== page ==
But that’s just our view.
Then the FDA finally got around to off-label use:
Information that emphasizes the drugs’ claimed benefits, while minimizing the drugs’ limitations and adverse effects, may inappropriately influence a physician’s prescribing decisions in a manner that is not in the patient’s best interest. Even widespread acceptance of an unapproved use in the medical community is no guarantee that the drug is safe or effective for that use, and is no substitute for the rigorous clinical trials, FDA-approved labeling, and careful scrutiny by FDA that the drug approval process requires.
FDA Response at 5-6. The Agency dropped a footnote citing a study from 1991. Id. at 6 n.9 We certainly agree with the FDA here, first that misleadingly biased information can be harmful, and second, so can some off-label uses. However, the risks of biased information don’t justify a ban on truthful information. Also, that the FDA had to reach back more than 20 years to find its example suggests that the great majority of widespread off-label uses are, in fact beneficial – that’s why they achieved broad medical acceptance in the first place.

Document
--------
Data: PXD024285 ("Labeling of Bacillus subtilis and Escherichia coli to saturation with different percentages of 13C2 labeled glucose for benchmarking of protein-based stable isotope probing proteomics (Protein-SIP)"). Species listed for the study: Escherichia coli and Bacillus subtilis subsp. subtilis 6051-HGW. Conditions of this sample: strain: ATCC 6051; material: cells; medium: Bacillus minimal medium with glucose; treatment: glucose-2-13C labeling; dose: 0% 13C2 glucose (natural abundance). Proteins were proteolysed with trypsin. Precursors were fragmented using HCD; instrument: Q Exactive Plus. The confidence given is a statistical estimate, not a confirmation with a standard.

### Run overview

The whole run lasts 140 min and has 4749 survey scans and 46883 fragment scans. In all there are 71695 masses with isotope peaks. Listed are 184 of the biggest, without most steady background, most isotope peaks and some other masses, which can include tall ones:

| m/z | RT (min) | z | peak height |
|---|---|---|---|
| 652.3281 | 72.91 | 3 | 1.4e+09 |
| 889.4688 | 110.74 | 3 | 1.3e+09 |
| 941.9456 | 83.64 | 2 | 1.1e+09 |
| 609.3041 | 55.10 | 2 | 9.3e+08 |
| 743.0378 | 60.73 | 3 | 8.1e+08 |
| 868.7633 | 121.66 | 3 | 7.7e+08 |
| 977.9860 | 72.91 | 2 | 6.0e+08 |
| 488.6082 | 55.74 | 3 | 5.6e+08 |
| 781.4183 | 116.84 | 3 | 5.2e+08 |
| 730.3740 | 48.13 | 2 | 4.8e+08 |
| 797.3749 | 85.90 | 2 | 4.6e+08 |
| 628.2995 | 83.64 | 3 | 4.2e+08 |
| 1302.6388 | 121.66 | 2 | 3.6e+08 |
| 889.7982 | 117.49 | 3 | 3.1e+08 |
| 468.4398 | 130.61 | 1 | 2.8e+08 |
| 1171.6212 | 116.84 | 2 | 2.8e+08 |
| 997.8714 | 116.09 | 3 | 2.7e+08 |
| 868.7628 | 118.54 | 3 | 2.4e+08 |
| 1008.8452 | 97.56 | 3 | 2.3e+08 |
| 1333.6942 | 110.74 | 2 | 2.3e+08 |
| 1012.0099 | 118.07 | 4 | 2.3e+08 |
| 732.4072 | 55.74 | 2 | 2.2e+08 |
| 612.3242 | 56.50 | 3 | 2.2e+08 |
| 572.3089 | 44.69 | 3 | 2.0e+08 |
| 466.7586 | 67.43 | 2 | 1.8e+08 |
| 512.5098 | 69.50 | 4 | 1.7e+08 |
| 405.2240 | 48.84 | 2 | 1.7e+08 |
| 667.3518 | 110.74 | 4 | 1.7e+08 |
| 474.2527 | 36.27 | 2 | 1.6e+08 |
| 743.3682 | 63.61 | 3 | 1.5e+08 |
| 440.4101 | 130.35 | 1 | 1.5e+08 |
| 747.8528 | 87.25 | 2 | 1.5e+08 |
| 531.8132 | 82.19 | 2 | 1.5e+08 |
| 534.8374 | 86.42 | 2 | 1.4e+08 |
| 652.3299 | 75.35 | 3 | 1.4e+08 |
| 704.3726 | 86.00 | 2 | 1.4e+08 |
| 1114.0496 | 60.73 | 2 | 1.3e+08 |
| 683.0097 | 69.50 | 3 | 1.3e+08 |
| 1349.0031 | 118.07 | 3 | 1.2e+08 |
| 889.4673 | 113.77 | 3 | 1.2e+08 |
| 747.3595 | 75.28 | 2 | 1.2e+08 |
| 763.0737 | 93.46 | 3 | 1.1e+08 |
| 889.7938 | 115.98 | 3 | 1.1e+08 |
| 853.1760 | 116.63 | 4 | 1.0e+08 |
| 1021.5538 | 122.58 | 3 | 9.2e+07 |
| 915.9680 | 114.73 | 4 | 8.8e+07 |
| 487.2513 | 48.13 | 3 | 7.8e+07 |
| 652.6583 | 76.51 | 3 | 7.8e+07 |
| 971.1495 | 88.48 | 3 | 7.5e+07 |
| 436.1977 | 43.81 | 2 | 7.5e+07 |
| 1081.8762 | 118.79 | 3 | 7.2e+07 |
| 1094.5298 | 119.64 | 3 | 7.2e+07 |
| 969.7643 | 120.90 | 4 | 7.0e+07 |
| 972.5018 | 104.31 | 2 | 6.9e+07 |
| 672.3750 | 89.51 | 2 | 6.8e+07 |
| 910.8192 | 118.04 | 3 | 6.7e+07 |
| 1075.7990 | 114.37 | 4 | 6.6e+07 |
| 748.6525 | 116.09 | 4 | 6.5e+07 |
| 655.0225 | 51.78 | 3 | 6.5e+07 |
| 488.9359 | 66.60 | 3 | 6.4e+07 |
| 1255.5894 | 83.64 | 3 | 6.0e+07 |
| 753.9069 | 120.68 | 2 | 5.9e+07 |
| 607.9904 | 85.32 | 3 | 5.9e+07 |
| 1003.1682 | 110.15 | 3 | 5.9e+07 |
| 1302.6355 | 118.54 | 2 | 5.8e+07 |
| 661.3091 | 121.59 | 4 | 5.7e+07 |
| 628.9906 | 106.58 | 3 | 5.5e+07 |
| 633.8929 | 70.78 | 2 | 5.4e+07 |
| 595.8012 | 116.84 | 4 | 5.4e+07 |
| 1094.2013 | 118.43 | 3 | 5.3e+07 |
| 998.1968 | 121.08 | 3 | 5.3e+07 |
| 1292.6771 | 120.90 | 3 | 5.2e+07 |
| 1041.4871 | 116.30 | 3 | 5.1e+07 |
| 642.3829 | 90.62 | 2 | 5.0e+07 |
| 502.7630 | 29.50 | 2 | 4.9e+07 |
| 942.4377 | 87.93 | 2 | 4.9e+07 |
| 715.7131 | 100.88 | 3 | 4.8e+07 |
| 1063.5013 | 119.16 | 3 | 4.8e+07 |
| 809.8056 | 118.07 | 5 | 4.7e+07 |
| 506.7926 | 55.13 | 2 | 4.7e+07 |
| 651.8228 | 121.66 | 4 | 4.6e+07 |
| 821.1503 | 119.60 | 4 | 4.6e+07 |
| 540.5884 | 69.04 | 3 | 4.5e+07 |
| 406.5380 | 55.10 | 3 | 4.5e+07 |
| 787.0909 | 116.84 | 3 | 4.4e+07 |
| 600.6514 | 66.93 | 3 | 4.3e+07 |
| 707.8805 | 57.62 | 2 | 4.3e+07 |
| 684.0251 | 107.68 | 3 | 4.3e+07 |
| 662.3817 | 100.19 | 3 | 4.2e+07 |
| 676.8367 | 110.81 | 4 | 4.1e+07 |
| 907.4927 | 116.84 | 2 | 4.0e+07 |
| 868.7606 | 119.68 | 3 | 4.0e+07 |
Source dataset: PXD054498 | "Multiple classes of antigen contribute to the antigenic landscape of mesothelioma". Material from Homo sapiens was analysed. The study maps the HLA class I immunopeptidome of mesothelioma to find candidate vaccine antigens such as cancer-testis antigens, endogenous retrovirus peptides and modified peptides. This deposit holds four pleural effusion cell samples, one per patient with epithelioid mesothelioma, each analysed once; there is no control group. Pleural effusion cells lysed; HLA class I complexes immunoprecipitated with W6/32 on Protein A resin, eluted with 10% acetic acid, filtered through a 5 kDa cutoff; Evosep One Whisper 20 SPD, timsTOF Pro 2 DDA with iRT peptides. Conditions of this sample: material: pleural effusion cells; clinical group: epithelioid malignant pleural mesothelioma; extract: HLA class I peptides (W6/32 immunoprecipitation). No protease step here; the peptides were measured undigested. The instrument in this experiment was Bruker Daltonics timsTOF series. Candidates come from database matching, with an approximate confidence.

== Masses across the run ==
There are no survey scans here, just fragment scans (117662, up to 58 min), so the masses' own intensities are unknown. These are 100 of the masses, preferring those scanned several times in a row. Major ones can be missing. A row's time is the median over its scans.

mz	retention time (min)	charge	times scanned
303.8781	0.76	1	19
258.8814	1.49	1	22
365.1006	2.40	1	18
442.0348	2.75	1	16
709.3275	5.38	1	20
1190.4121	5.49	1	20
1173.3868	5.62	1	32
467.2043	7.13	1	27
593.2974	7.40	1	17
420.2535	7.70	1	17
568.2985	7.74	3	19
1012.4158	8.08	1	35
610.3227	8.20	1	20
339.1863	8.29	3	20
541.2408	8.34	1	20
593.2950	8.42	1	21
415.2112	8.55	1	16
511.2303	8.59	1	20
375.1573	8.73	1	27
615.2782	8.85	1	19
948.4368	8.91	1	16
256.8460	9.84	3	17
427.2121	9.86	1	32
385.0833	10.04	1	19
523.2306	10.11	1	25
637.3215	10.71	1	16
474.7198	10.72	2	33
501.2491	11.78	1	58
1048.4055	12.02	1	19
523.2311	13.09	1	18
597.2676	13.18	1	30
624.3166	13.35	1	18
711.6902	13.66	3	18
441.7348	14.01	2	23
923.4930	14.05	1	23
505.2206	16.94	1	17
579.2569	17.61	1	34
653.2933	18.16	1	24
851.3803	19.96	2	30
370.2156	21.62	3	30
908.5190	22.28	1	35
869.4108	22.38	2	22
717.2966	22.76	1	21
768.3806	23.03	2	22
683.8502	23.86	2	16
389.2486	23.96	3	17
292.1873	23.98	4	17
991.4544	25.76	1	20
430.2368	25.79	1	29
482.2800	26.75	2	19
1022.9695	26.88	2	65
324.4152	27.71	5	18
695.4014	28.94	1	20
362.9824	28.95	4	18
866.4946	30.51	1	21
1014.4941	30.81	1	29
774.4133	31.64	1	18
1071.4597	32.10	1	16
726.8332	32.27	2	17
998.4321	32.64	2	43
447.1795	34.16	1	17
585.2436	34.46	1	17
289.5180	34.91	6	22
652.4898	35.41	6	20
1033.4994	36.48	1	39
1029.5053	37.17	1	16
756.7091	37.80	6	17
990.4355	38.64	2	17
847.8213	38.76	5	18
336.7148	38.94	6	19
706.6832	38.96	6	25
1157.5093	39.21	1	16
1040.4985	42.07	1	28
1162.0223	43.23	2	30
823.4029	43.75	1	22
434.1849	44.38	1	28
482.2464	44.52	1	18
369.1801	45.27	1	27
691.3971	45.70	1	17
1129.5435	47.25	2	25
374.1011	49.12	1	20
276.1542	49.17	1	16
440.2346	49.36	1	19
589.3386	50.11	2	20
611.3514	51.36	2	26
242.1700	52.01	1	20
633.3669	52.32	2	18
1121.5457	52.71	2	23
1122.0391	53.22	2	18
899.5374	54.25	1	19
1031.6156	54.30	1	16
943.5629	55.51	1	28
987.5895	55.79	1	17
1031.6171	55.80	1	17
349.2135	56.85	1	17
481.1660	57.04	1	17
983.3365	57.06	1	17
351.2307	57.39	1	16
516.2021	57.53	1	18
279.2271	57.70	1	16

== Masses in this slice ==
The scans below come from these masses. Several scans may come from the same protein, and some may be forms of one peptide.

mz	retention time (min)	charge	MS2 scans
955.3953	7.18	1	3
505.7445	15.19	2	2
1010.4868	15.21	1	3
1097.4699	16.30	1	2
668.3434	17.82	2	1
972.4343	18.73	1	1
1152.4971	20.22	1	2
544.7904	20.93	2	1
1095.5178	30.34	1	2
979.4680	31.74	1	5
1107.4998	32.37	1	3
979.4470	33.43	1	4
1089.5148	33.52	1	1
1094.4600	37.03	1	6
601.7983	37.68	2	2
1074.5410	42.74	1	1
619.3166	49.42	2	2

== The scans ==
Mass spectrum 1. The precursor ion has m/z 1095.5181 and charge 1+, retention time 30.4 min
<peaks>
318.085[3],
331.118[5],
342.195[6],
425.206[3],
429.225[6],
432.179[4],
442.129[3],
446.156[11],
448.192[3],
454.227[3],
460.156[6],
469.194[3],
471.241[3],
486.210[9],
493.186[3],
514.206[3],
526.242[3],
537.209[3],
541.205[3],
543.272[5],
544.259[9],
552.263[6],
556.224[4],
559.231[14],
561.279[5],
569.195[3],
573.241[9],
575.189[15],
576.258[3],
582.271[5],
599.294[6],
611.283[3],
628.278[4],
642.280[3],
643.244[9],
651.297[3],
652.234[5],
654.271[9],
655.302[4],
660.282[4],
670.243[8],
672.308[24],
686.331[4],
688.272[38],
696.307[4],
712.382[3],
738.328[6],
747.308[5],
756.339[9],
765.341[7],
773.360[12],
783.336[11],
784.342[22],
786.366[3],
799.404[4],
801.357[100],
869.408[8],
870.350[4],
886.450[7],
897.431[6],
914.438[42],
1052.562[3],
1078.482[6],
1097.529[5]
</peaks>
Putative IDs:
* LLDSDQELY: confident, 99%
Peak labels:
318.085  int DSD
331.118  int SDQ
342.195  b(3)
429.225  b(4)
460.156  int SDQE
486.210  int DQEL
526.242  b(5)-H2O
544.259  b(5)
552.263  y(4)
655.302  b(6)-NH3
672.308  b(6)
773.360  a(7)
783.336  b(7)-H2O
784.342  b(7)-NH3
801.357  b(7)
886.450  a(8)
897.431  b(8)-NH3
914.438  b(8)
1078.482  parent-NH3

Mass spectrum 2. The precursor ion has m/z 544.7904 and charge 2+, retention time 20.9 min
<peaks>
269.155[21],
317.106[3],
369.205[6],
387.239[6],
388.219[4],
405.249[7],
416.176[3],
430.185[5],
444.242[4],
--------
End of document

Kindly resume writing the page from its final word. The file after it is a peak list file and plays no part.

Next the FDA spoke of “harmonizing” First Amendment interests. The Agency considered it “important” that “the current regulatory framework . . . has been developed over time in response to public health tragedies, particularly those that occurred when manufacturers could distribute drugs and devices without independent review of scientific evidence of the products’ safety and efficacy.” FDA Response at 6. But that view would suggest that off-label use should be banned – an alternative Congress has expressly rejected. See 21 U.S.C. §396. The FDA plays an “important” role in approving products and their labeling. FDA Response at 6-7. Damn right. That view supports preemption.
Then the FDA recognized the value, not only of off-label use but of accurate information concerning such uses – from our perspective, the best part of its discussion: